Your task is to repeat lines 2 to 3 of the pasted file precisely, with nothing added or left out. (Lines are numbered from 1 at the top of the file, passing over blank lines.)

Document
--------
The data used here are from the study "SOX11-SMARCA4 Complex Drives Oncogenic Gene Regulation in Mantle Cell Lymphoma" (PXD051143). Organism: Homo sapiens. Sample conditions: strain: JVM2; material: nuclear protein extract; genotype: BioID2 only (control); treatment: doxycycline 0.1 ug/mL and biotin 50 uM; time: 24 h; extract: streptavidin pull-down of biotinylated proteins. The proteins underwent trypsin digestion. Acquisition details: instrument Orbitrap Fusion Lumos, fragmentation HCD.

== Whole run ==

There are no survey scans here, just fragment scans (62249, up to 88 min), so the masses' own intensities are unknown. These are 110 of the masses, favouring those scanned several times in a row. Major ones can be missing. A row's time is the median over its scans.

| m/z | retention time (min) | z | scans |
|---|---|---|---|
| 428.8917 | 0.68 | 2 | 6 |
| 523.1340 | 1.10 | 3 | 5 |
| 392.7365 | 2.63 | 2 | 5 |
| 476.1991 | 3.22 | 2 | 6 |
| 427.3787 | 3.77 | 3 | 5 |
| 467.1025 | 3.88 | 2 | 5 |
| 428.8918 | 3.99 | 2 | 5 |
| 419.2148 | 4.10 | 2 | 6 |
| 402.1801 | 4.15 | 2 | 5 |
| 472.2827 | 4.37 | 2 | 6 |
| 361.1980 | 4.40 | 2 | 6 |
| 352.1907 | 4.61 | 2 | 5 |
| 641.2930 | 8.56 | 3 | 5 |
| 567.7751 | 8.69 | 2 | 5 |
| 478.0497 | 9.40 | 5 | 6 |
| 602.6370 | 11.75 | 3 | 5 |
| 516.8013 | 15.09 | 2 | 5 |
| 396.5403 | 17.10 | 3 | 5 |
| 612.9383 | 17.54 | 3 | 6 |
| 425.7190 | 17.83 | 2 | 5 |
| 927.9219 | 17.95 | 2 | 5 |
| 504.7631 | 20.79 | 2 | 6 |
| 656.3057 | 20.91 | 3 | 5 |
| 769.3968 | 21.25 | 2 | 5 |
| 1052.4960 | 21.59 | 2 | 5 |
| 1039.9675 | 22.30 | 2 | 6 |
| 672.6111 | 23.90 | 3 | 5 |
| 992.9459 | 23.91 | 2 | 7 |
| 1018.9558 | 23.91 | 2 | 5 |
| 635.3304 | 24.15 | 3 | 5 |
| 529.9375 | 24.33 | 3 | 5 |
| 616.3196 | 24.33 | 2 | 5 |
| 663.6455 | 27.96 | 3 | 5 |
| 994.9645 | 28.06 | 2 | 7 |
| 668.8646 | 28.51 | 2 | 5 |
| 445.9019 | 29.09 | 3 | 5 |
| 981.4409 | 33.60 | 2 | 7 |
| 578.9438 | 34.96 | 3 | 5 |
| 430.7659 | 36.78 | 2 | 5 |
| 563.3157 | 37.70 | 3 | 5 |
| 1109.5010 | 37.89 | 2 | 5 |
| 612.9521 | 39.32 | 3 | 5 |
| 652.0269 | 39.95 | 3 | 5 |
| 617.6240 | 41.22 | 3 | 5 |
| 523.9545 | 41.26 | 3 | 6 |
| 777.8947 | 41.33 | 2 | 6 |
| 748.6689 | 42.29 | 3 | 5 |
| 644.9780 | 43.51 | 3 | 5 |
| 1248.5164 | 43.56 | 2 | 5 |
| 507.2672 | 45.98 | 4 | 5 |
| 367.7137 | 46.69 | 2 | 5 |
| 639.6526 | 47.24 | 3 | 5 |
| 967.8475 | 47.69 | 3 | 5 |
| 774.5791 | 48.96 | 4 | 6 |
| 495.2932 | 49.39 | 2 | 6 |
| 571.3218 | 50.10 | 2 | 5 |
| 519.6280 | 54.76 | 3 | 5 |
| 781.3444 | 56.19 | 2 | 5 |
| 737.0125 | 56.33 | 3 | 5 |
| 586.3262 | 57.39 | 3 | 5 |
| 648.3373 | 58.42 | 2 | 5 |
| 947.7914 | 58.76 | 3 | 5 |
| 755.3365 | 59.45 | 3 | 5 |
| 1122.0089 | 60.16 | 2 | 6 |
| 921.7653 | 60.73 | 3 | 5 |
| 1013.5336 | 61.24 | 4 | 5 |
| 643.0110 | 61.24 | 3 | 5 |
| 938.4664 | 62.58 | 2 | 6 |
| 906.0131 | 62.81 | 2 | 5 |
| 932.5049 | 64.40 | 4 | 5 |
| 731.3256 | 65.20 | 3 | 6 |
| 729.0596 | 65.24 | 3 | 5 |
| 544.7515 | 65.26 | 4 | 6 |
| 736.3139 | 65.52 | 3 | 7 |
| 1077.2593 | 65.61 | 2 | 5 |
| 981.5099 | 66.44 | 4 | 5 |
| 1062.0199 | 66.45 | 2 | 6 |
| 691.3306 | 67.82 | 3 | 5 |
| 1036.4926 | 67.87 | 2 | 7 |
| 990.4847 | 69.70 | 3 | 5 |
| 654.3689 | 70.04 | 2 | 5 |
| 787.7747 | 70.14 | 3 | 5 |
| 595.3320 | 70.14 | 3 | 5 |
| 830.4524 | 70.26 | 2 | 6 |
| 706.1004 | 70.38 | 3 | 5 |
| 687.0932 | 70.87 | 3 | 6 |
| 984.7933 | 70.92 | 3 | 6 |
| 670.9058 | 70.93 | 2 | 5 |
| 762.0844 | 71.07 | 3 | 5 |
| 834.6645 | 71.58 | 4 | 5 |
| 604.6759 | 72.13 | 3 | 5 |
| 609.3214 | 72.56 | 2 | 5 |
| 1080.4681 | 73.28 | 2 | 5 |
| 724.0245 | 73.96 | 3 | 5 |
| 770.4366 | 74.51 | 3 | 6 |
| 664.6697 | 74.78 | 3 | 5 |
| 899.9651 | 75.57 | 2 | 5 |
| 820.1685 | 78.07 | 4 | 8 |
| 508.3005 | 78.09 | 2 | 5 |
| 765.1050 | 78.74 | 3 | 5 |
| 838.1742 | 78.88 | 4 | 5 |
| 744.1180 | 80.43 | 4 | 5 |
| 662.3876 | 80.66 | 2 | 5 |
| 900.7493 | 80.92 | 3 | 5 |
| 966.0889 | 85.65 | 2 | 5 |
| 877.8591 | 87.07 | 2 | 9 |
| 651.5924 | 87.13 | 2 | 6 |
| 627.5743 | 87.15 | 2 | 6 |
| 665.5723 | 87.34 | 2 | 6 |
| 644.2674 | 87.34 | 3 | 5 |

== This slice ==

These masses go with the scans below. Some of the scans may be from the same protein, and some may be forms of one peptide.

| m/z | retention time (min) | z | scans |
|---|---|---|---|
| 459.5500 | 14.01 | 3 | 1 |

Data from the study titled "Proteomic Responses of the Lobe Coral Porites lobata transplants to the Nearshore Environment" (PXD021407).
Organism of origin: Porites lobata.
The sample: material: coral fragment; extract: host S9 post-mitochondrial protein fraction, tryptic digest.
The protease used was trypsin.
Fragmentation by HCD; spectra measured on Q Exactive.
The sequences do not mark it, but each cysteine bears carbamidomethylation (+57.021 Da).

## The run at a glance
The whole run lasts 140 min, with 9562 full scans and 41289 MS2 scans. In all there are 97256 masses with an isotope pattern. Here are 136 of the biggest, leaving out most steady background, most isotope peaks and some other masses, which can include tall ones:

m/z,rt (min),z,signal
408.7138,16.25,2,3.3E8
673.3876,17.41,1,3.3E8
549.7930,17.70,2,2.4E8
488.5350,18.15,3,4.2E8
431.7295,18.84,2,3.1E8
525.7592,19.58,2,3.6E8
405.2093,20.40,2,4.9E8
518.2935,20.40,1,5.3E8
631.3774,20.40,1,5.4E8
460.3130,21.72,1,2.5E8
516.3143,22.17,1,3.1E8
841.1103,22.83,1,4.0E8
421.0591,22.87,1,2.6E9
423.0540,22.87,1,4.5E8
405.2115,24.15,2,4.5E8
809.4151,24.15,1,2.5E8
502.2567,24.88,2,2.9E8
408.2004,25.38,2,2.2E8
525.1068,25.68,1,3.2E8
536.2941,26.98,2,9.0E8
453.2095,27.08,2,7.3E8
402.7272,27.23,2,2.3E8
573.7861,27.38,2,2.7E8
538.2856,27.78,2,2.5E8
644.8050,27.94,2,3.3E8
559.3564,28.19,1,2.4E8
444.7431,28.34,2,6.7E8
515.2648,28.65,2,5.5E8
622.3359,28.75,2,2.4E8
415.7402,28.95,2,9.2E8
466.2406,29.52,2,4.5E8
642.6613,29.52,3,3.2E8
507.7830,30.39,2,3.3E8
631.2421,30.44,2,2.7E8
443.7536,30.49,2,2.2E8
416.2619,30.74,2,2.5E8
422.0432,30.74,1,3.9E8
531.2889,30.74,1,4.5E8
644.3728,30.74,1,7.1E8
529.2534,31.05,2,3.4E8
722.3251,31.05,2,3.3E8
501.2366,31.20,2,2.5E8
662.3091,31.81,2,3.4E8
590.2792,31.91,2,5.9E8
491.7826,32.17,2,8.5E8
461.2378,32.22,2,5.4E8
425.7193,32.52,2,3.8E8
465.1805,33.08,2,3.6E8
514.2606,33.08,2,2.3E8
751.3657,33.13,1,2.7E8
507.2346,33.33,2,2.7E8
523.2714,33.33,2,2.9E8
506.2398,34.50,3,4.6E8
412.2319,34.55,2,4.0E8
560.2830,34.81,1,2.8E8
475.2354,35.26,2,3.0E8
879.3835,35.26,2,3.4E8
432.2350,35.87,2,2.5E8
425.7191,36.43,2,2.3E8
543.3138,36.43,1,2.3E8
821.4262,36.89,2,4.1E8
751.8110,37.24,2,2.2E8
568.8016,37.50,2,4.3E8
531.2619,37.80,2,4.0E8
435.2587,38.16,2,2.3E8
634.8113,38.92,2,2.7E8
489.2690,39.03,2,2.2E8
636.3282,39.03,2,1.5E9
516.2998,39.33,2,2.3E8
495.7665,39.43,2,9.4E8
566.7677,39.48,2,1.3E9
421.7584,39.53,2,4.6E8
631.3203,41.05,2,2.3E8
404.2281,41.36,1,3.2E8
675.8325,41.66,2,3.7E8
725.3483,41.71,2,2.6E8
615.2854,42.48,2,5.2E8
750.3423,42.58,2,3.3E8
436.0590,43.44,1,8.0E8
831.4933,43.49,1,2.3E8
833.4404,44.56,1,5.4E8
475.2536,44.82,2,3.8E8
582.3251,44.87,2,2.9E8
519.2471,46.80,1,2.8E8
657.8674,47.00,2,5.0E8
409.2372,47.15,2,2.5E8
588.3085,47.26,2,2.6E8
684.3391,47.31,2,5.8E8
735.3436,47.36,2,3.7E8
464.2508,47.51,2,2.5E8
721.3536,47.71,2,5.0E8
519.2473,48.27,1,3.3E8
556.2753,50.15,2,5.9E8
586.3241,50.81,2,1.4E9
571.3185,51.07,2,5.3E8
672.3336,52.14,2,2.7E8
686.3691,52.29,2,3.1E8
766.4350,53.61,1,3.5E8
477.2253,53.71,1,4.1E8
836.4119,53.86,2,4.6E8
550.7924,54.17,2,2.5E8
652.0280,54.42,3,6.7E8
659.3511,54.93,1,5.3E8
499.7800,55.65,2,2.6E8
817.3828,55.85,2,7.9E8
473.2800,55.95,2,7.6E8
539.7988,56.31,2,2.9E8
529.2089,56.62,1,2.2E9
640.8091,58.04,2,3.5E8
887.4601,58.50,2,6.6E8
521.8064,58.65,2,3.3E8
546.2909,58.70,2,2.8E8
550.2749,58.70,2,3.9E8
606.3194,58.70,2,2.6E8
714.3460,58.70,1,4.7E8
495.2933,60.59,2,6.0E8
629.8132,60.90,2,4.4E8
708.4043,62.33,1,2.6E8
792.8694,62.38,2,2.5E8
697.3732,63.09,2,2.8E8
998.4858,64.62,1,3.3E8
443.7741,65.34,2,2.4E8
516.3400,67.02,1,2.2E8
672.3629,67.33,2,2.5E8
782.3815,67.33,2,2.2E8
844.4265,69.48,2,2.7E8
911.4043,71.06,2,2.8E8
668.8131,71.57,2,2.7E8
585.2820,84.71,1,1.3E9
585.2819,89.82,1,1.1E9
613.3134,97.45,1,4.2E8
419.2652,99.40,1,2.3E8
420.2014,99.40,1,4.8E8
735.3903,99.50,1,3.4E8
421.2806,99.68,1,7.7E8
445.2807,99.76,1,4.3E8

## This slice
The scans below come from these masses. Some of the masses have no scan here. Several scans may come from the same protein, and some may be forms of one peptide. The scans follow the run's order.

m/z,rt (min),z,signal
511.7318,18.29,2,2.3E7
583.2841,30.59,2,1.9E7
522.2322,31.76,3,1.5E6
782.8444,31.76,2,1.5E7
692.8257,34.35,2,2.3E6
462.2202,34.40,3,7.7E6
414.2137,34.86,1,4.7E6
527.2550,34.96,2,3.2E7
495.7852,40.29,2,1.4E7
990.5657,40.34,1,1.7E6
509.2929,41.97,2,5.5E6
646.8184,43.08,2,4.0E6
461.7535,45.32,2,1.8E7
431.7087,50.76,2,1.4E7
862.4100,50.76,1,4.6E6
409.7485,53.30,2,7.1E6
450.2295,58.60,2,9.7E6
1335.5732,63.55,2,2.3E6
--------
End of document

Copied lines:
== Whole run ==

There are no survey scans here, just fragment scans (62249, up to 88 min), so the masses' own intensities are unknown. These are 110 of the masses, favouring those scanned several times in a row. Major ones can be missing. A row's time is the median over its scans.